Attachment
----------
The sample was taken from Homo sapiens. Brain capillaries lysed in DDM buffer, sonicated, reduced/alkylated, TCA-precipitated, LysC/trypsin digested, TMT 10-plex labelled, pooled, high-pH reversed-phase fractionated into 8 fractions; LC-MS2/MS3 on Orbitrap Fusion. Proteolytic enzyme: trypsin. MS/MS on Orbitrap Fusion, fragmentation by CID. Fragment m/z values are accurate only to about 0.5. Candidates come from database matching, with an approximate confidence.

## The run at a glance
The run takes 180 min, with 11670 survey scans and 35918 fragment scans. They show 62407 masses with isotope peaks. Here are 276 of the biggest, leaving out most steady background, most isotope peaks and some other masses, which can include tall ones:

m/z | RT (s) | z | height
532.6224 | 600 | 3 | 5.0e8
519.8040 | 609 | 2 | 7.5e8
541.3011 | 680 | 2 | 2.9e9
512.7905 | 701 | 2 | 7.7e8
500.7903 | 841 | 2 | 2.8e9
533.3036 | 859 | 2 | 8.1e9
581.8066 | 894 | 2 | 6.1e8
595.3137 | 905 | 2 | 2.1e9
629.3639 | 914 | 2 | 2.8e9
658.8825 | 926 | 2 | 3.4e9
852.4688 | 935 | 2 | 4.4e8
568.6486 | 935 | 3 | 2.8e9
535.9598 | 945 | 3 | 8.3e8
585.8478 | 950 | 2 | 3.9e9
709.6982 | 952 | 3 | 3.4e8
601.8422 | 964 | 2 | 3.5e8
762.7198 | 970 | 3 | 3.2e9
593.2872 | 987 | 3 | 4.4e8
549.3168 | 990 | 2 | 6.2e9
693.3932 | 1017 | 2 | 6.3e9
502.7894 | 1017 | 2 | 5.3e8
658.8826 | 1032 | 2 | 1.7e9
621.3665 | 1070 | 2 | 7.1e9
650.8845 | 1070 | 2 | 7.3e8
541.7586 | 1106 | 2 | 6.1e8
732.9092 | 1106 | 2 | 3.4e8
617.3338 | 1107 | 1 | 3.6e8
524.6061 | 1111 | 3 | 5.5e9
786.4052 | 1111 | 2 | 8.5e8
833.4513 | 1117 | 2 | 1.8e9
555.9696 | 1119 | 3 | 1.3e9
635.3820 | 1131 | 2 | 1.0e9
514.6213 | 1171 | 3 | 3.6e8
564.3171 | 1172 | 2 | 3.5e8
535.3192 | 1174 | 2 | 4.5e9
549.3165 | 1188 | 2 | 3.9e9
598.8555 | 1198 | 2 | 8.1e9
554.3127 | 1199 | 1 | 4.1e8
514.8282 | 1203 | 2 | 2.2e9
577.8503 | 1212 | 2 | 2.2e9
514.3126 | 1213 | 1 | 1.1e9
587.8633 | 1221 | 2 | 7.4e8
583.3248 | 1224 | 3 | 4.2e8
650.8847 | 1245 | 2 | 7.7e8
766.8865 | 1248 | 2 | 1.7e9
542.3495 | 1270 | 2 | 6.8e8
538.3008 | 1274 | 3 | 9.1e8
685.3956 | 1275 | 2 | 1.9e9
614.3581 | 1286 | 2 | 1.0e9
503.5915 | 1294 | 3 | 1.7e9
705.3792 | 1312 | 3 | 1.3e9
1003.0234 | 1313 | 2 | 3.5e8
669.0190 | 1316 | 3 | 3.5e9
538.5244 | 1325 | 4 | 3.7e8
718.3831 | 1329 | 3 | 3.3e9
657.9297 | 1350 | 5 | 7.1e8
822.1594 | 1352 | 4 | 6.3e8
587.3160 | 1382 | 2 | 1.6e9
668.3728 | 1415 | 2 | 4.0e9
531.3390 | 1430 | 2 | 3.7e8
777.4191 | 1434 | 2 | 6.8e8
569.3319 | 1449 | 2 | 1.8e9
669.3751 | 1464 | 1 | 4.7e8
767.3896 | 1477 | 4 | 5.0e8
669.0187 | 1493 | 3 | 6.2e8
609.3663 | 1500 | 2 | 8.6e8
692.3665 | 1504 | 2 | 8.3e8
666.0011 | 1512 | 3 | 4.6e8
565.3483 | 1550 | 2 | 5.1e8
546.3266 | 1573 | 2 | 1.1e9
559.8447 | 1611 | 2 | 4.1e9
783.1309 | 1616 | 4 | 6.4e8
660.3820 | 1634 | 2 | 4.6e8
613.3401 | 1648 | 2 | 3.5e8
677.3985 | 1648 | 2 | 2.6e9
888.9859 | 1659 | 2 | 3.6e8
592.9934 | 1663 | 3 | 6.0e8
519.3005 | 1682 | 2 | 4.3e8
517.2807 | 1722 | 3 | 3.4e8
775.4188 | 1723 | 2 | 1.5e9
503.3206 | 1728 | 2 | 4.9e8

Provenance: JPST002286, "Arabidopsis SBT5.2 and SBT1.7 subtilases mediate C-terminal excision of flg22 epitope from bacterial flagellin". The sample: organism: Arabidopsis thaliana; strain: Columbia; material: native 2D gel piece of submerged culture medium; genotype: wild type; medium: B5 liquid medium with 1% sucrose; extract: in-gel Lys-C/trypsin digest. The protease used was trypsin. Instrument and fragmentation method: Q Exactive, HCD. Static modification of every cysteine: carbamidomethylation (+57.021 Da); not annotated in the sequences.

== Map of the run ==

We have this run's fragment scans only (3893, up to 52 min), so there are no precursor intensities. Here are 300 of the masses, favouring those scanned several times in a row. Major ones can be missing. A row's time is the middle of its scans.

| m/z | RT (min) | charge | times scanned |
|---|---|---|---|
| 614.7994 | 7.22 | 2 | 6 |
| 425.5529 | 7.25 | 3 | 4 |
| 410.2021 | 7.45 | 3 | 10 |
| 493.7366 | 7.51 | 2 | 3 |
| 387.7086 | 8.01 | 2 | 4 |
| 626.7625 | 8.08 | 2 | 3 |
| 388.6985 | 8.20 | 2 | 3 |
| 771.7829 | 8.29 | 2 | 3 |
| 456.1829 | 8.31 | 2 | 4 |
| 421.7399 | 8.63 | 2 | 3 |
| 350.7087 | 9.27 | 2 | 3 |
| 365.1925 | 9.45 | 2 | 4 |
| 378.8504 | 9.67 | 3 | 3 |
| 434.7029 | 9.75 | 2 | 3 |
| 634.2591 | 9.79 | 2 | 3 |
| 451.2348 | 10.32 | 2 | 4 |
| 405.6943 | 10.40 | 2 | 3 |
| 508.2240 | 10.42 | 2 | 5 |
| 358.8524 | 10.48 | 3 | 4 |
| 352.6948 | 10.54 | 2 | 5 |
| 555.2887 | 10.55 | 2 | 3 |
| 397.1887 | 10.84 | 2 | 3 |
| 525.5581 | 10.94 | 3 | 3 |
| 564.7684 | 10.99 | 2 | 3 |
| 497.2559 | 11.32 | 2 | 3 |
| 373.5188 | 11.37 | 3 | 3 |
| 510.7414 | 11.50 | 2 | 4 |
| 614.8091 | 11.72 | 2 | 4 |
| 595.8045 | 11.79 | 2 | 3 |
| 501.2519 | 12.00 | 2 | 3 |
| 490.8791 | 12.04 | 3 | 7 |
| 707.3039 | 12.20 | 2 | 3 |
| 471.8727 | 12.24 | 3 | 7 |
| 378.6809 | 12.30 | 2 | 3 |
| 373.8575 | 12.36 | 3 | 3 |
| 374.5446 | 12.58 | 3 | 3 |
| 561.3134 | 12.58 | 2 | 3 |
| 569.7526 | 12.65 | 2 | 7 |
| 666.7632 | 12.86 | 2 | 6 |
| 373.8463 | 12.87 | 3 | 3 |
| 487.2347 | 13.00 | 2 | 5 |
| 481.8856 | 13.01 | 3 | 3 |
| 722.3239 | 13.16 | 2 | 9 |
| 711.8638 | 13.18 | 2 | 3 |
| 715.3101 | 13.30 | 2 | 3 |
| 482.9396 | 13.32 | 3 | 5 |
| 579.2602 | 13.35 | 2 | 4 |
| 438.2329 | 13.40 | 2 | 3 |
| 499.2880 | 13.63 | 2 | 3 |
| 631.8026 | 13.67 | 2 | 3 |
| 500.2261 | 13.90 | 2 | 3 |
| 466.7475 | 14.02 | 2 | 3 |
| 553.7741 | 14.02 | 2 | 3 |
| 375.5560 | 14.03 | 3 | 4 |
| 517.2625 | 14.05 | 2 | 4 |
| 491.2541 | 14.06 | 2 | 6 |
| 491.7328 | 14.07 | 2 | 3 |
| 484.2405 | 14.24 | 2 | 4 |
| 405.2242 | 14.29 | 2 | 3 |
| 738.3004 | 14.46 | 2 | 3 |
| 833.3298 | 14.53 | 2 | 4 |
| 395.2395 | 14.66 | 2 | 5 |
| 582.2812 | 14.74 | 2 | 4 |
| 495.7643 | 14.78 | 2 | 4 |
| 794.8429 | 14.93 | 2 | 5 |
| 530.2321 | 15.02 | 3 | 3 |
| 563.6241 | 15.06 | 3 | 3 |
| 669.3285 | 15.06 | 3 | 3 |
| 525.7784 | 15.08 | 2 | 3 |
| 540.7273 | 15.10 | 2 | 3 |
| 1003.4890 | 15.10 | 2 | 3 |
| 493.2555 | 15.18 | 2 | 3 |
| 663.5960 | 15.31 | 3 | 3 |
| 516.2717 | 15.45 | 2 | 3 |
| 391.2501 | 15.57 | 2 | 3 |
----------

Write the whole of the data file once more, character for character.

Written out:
The sample was taken from Homo sapiens. Brain capillaries lysed in DDM buffer, sonicated, reduced/alkylated, TCA-precipitated, LysC/trypsin digested, TMT 10-plex labelled, pooled, high-pH reversed-phase fractionated into 8 fractions; LC-MS2/MS3 on Orbitrap Fusion. Proteolytic enzyme: trypsin. MS/MS on Orbitrap Fusion, fragmentation by CID. Fragment m/z values are accurate only to about 0.5. Candidates come from database matching, with an approximate confidence.

## The run at a glance
The run takes 180 min, with 11670 survey scans and 35918 fragment scans. They show 62407 masses with isotope peaks. Here are 276 of the biggest, leaving out most steady background, most isotope peaks and some other masses, which can include tall ones:

m/z | RT (s) | z | height
532.6224 | 600 | 3 | 5.0e8
519.8040 | 609 | 2 | 7.5e8
541.3011 | 680 | 2 | 2.9e9
512.7905 | 701 | 2 | 7.7e8
500.7903 | 841 | 2 | 2.8e9
533.3036 | 859 | 2 | 8.1e9
581.8066 | 894 | 2 | 6.1e8
595.3137 | 905 | 2 | 2.1e9
629.3639 | 914 | 2 | 2.8e9
658.8825 | 926 | 2 | 3.4e9
852.4688 | 935 | 2 | 4.4e8
568.6486 | 935 | 3 | 2.8e9
535.9598 | 945 | 3 | 8.3e8
585.8478 | 950 | 2 | 3.9e9
709.6982 | 952 | 3 | 3.4e8
601.8422 | 964 | 2 | 3.5e8
762.7198 | 970 | 3 | 3.2e9
593.2872 | 987 | 3 | 4.4e8
549.3168 | 990 | 2 | 6.2e9
693.3932 | 1017 | 2 | 6.3e9
502.7894 | 1017 | 2 | 5.3e8
658.8826 | 1032 | 2 | 1.7e9
621.3665 | 1070 | 2 | 7.1e9
650.8845 | 1070 | 2 | 7.3e8
541.7586 | 1106 | 2 | 6.1e8
732.9092 | 1106 | 2 | 3.4e8
617.3338 | 1107 | 1 | 3.6e8
524.6061 | 1111 | 3 | 5.5e9
786.4052 | 1111 | 2 | 8.5e8
833.4513 | 1117 | 2 | 1.8e9
555.9696 | 1119 | 3 | 1.3e9
635.3820 | 1131 | 2 | 1.0e9
514.6213 | 1171 | 3 | 3.6e8
564.3171 | 1172 | 2 | 3.5e8
535.3192 | 1174 | 2 | 4.5e9
549.3165 | 1188 | 2 | 3.9e9
598.8555 | 1198 | 2 | 8.1e9
554.3127 | 1199 | 1 | 4.1e8
514.8282 | 1203 | 2 | 2.2e9
577.8503 | 1212 | 2 | 2.2e9
514.3126 | 1213 | 1 | 1.1e9
587.8633 | 1221 | 2 | 7.4e8
583.3248 | 1224 | 3 | 4.2e8
650.8847 | 1245 | 2 | 7.7e8
766.8865 | 1248 | 2 | 1.7e9
542.3495 | 1270 | 2 | 6.8e8
538.3008 | 1274 | 3 | 9.1e8
685.3956 | 1275 | 2 | 1.9e9
614.3581 | 1286 | 2 | 1.0e9
503.5915 | 1294 | 3 | 1.7e9
705.3792 | 1312 | 3 | 1.3e9
1003.0234 | 1313 | 2 | 3.5e8
669.0190 | 1316 | 3 | 3.5e9
538.5244 | 1325 | 4 | 3.7e8
718.3831 | 1329 | 3 | 3.3e9
657.9297 | 1350 | 5 | 7.1e8
822.1594 | 1352 | 4 | 6.3e8
587.3160 | 1382 | 2 | 1.6e9
668.3728 | 1415 | 2 | 4.0e9
531.3390 | 1430 | 2 | 3.7e8
777.4191 | 1434 | 2 | 6.8e8
569.3319 | 1449 | 2 | 1.8e9
669.3751 | 1464 | 1 | 4.7e8
767.3896 | 1477 | 4 | 5.0e8
669.0187 | 1493 | 3 | 6.2e8
609.3663 | 1500 | 2 | 8.6e8
692.3665 | 1504 | 2 | 8.3e8
666.0011 | 1512 | 3 | 4.6e8
565.3483 | 1550 | 2 | 5.1e8
546.3266 | 1573 | 2 | 1.1e9
559.8447 | 1611 | 2 | 4.1e9
783.1309 | 1616 | 4 | 6.4e8
660.3820 | 1634 | 2 | 4.6e8
613.3401 | 1648 | 2 | 3.5e8
677.3985 | 1648 | 2 | 2.6e9
888.9859 | 1659 | 2 | 3.6e8
592.9934 | 1663 | 3 | 6.0e8
519.3005 | 1682 | 2 | 4.3e8
517.2807 | 1722 | 3 | 3.4e8
775.4188 | 1723 | 2 | 1.5e9
503.3206 | 1728 | 2 | 4.9e8

Provenance: JPST002286, "Arabidopsis SBT5.2 and SBT1.7 subtilases mediate C-terminal excision of flg22 epitope from bacterial flagellin". The sample: organism: Arabidopsis thaliana; strain: Columbia; material: native 2D gel piece of submerged culture medium; genotype: wild type; medium: B5 liquid medium with 1% sucrose; extract: in-gel Lys-C/trypsin digest. The protease used was trypsin. Instrument and fragmentation method: Q Exactive, HCD. Static modification of every cysteine: carbamidomethylation (+57.021 Da); not annotated in the sequences.

== Map of the run ==

We have this run's fragment scans only (3893, up to 52 min), so there are no precursor intensities. Here are 300 of the masses, favouring those scanned several times in a row. Major ones can be missing. A row's time is the middle of its scans.

| m/z | RT (min) | charge | times scanned |
|---|---|---|---|
| 614.7994 | 7.22 | 2 | 6 |
| 425.5529 | 7.25 | 3 | 4 |
| 410.2021 | 7.45 | 3 | 10 |
| 493.7366 | 7.51 | 2 | 3 |
| 387.7086 | 8.01 | 2 | 4 |
| 626.7625 | 8.08 | 2 | 3 |
| 388.6985 | 8.20 | 2 | 3 |
| 771.7829 | 8.29 | 2 | 3 |
| 456.1829 | 8.31 | 2 | 4 |
| 421.7399 | 8.63 | 2 | 3 |
| 350.7087 | 9.27 | 2 | 3 |
| 365.1925 | 9.45 | 2 | 4 |
| 378.8504 | 9.67 | 3 | 3 |
| 434.7029 | 9.75 | 2 | 3 |
| 634.2591 | 9.79 | 2 | 3 |
| 451.2348 | 10.32 | 2 | 4 |
| 405.6943 | 10.40 | 2 | 3 |
| 508.2240 | 10.42 | 2 | 5 |
| 358.8524 | 10.48 | 3 | 4 |
| 352.6948 | 10.54 | 2 | 5 |
| 555.2887 | 10.55 | 2 | 3 |
| 397.1887 | 10.84 | 2 | 3 |
| 525.5581 | 10.94 | 3 | 3 |
| 564.7684 | 10.99 | 2 | 3 |
| 497.2559 | 11.32 | 2 | 3 |
| 373.5188 | 11.37 | 3 | 3 |
| 510.7414 | 11.50 | 2 | 4 |
| 614.8091 | 11.72 | 2 | 4 |
| 595.8045 | 11.79 | 2 | 3 |
| 501.2519 | 12.00 | 2 | 3 |
| 490.8791 | 12.04 | 3 | 7 |
| 707.3039 | 12.20 | 2 | 3 |
| 471.8727 | 12.24 | 3 | 7 |
| 378.6809 | 12.30 | 2 | 3 |
| 373.8575 | 12.36 | 3 | 3 |
| 374.5446 | 12.58 | 3 | 3 |
| 561.3134 | 12.58 | 2 | 3 |
| 569.7526 | 12.65 | 2 | 7 |
| 666.7632 | 12.86 | 2 | 6 |
| 373.8463 | 12.87 | 3 | 3 |
| 487.2347 | 13.00 | 2 | 5 |
| 481.8856 | 13.01 | 3 | 3 |
| 722.3239 | 13.16 | 2 | 9 |
| 711.8638 | 13.18 | 2 | 3 |
| 715.3101 | 13.30 | 2 | 3 |
| 482.9396 | 13.32 | 3 | 5 |
| 579.2602 | 13.35 | 2 | 4 |
| 438.2329 | 13.40 | 2 | 3 |
| 499.2880 | 13.63 | 2 | 3 |
| 631.8026 | 13.67 | 2 | 3 |
| 500.2261 | 13.90 | 2 | 3 |
| 466.7475 | 14.02 | 2 | 3 |
| 553.7741 | 14.02 | 2 | 3 |
| 375.5560 | 14.03 | 3 | 4 |
| 517.2625 | 14.05 | 2 | 4 |
| 491.2541 | 14.06 | 2 | 6 |
| 491.7328 | 14.07 | 2 | 3 |
| 484.2405 | 14.24 | 2 | 4 |
| 405.2242 | 14.29 | 2 | 3 |
| 738.3004 | 14.46 | 2 | 3 |
| 833.3298 | 14.53 | 2 | 4 |
| 395.2395 | 14.66 | 2 | 5 |
| 582.2812 | 14.74 | 2 | 4 |
| 495.7643 | 14.78 | 2 | 4 |
| 794.8429 | 14.93 | 2 | 5 |
| 530.2321 | 15.02 | 3 | 3 |
| 563.6241 | 15.06 | 3 | 3 |
| 669.3285 | 15.06 | 3 | 3 |
| 525.7784 | 15.08 | 2 | 3 |
| 540.7273 | 15.10 | 2 | 3 |
| 1003.4890 | 15.10 | 2 | 3 |
| 493.2555 | 15.18 | 2 | 3 |
| 663.5960 | 15.31 | 3 | 3 |
| 516.2717 | 15.45 | 2 | 3 |
| 391.2501 | 15.57 | 2 | 3 |